state-run hydel station of the Srisailam project, which is on the Telangana side of the inter-State border across the Krishna river. ine people, including five engineers, were killed in a fire in one of the units of the Their bodies have been recovered. The fire broke out from a panel board in the150 MW unit and gradually engulfed the entire area. The 17 engineers and technical staff on duty made frantic efforts to control the fire. Eight of them, who were in the upper floors, managed to escape through an underground tunnel linked to the power station.
Fire at Srisailam Powerhouse
A fire in a hydroelectric station located close to unlimited quantities of water would seem to be a contradiction, but as the deadly blaze in the Srisailam power plant shows, the risk is very real. At 900 MW capacity, the plant on the left bank canal of the Krishna is one of the biggest contributors to the Telangana State Power Generation Corporation; another branch serves Andhra Pradesh. In Srisailam, the fire appears to have started in a control panel during maintenance. The victims were unable to make an exit through an escape tunnel and were overwhelmed by smoke, while others at a different level could flee in time. Going by official accounts, the smoke made it difficult even for rescue personnel to enter the four-storeyed structure.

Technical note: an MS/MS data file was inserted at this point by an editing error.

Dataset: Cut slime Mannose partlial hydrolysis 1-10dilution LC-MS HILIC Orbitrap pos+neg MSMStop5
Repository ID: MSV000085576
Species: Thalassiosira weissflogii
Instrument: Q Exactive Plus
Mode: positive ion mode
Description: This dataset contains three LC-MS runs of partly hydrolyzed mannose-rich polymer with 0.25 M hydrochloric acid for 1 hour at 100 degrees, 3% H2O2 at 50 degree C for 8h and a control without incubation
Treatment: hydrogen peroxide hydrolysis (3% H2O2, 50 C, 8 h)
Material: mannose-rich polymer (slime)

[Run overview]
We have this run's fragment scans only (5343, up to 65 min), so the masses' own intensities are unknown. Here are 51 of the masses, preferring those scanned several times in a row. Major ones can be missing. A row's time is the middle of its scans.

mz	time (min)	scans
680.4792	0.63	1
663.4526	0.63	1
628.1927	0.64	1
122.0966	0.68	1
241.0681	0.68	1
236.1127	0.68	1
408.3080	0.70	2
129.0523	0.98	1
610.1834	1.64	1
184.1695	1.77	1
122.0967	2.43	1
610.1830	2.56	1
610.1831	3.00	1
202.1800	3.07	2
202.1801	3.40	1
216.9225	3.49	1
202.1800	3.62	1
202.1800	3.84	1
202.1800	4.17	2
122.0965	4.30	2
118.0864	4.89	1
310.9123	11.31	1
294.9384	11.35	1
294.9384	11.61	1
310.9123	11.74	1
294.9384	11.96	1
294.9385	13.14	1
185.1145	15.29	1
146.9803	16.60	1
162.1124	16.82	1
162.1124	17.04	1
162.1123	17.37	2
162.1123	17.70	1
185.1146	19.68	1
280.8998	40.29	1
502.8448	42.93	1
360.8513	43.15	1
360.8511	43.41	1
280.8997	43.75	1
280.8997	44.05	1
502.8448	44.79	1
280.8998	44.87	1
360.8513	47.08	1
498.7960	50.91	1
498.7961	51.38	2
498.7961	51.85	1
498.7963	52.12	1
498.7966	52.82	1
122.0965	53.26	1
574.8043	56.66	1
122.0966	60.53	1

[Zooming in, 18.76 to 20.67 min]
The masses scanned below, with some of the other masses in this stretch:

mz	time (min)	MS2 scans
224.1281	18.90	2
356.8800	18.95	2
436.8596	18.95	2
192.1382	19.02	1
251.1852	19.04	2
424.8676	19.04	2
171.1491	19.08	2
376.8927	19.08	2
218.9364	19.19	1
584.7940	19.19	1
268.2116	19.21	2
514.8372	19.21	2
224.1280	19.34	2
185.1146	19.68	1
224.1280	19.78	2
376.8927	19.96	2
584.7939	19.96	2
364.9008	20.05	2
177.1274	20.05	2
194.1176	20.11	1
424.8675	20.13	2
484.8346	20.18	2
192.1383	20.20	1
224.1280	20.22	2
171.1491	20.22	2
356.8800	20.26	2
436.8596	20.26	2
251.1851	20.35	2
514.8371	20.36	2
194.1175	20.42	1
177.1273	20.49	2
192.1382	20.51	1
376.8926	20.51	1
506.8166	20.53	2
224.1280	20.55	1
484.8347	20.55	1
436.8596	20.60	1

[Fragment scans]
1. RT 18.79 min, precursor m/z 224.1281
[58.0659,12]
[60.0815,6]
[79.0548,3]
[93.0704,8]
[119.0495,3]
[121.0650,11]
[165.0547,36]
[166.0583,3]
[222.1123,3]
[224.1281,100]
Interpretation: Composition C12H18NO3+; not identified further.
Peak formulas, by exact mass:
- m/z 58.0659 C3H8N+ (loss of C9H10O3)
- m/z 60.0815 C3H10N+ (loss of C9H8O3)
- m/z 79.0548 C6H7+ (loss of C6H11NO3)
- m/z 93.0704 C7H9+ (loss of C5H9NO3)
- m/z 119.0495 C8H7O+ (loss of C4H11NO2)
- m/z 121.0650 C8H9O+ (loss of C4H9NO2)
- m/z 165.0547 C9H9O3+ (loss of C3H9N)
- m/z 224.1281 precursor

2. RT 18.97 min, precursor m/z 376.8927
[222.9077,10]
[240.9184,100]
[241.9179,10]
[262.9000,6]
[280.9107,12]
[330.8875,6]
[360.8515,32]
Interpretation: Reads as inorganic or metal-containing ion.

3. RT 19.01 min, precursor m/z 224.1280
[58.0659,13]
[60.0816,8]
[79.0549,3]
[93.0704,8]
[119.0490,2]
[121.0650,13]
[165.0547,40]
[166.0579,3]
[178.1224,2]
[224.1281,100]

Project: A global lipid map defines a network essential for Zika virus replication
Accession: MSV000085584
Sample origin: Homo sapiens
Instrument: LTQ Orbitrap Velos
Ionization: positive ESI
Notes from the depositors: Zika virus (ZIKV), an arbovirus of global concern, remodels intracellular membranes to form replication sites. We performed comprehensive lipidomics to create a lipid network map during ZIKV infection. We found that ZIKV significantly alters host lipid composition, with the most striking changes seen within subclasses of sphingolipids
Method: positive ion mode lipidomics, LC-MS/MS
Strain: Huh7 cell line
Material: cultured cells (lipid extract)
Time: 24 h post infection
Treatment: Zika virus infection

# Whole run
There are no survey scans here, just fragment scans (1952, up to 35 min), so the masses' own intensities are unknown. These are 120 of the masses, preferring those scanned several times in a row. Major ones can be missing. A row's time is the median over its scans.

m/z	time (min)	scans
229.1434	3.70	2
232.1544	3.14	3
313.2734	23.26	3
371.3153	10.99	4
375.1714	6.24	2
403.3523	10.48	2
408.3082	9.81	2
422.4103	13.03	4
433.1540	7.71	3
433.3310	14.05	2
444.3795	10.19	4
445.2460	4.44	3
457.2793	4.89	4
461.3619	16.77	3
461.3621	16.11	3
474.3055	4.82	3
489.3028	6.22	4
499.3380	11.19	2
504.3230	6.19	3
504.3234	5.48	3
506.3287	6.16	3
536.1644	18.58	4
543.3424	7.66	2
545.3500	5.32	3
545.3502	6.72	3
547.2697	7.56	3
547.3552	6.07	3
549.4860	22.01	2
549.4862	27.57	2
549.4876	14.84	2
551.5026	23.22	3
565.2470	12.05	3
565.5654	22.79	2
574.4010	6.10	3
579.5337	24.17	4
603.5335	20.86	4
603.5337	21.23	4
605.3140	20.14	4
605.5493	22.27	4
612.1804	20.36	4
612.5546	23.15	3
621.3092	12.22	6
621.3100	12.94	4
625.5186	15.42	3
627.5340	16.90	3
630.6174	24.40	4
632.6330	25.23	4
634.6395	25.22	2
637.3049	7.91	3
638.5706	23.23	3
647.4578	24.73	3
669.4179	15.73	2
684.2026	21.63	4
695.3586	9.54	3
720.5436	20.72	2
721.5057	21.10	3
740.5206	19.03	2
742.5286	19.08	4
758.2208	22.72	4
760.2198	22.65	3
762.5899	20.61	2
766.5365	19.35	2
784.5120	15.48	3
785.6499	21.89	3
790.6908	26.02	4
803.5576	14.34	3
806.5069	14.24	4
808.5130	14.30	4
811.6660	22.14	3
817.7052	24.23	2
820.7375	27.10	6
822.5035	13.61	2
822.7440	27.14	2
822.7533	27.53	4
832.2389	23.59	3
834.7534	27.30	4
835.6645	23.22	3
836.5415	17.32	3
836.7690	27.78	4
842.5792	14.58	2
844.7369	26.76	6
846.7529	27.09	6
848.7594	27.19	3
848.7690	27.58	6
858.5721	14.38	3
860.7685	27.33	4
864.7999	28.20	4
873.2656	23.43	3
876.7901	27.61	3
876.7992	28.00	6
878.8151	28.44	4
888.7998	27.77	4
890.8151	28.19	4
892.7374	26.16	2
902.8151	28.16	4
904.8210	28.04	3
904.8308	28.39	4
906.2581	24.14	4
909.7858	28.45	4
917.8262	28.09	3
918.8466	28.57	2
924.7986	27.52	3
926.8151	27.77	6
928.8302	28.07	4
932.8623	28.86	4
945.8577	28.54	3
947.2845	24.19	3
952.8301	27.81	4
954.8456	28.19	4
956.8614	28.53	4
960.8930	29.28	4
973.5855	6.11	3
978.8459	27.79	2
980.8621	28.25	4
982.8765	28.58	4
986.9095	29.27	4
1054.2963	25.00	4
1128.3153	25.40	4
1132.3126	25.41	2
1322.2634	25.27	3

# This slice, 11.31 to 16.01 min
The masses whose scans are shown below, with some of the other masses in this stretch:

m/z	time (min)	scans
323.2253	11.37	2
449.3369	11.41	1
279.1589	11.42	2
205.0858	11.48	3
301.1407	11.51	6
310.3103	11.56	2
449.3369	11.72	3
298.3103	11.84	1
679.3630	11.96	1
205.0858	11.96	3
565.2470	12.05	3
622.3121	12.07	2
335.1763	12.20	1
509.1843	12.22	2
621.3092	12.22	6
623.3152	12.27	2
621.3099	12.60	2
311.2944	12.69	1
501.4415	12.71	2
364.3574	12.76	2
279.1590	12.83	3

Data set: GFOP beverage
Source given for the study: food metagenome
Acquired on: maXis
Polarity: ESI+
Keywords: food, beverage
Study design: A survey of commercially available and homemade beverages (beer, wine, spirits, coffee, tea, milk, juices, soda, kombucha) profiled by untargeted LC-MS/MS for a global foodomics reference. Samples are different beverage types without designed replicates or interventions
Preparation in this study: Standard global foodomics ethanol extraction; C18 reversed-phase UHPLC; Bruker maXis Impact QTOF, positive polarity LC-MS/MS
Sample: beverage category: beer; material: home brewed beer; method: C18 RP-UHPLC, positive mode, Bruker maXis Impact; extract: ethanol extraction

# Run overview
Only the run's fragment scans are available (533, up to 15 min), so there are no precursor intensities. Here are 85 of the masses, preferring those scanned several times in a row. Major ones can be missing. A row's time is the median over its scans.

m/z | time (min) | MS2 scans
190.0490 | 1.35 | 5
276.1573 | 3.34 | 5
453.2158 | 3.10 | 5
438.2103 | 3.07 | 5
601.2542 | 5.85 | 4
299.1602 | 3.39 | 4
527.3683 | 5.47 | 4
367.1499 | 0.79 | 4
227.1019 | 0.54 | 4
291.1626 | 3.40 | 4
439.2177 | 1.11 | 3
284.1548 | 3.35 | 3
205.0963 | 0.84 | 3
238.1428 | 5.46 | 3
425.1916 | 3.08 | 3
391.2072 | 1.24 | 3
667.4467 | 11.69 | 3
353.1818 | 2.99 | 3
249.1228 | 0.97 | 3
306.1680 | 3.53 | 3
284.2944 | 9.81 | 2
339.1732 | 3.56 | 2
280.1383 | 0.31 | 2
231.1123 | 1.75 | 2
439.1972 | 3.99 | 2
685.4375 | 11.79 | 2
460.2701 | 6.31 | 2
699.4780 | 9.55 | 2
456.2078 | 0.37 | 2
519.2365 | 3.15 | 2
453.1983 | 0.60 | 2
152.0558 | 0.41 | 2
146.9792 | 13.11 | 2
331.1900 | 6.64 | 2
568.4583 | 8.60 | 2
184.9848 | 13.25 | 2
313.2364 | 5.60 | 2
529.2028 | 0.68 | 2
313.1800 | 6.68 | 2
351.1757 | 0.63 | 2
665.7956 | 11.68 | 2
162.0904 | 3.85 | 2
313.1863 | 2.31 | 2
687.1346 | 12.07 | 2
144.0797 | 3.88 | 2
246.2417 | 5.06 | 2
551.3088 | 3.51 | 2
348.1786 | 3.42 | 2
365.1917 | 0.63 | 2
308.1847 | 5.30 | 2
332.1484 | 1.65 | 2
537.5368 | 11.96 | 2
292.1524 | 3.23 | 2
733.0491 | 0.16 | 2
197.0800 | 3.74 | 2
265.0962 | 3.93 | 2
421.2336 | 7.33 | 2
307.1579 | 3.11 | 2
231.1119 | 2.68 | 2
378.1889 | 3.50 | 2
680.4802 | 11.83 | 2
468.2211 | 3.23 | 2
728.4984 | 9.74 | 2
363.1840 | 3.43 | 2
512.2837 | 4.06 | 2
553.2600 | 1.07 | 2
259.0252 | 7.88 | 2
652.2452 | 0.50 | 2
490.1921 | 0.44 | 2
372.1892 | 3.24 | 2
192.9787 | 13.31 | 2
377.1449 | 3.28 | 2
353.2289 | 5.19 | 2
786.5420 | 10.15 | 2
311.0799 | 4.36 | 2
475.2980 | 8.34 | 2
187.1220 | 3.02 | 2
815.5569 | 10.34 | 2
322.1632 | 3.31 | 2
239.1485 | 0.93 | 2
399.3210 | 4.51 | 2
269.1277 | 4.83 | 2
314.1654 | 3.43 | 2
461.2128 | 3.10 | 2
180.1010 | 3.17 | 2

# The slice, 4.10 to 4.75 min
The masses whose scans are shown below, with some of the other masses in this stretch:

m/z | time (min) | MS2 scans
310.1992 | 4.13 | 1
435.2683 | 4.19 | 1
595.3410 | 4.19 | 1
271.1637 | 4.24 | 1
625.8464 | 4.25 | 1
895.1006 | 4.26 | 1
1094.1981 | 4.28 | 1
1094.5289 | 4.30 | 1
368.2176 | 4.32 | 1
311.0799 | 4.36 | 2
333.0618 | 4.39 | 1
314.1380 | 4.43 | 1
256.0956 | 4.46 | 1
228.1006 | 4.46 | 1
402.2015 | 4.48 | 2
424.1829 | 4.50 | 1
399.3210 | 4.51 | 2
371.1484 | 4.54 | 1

The power station is towards Domalapenta village of Amrabad mandal in Nagarkurnool district. The plant is located 1.2 km below the surface and surrounded by terrain on one side. It overlooked the river and faced the dam on the other side. An underground tunnel is the sole entry to the station. Generation at the powerhouse commenced a month ago when Srisailam, which is on the upper reaches of Nagarjunasagar on the Krishna river, started flooding.
Large hydroelectric power plants are usually built well below surface level, where generation, control and transmission equipment are located. Handling a fire becomes complicated in such circumstances, and safety features have to be extremely reliable. IEEE standards for substation fire protection, issued a quarter century ago, lay down norms for fixed and portable ventilation systems that can remove heavy smoke — as seen in Srisailam.
Use of fire-retardant materials in construction, dual exits, easy vertical escape routes using staircases and alarm systems are all part of safety codes. Whether these features were available in the Telangana power plant, and if they were, why the personnel could not use them to quickly escape the inferno should be investigated. The dam fire is primarily the state government’s responsibility, but the Centre should also take the opportunity to review safety in places such as Jharkhand, where extensive underground coal field fires have affected remote communities. India loses many lives to fires each year: at 12,748 accidental deaths in 2018, nearly double the number caused by forces of nature, according to NCRB data. Only a rigorous adherence to safety codes can reduce this shocking toll.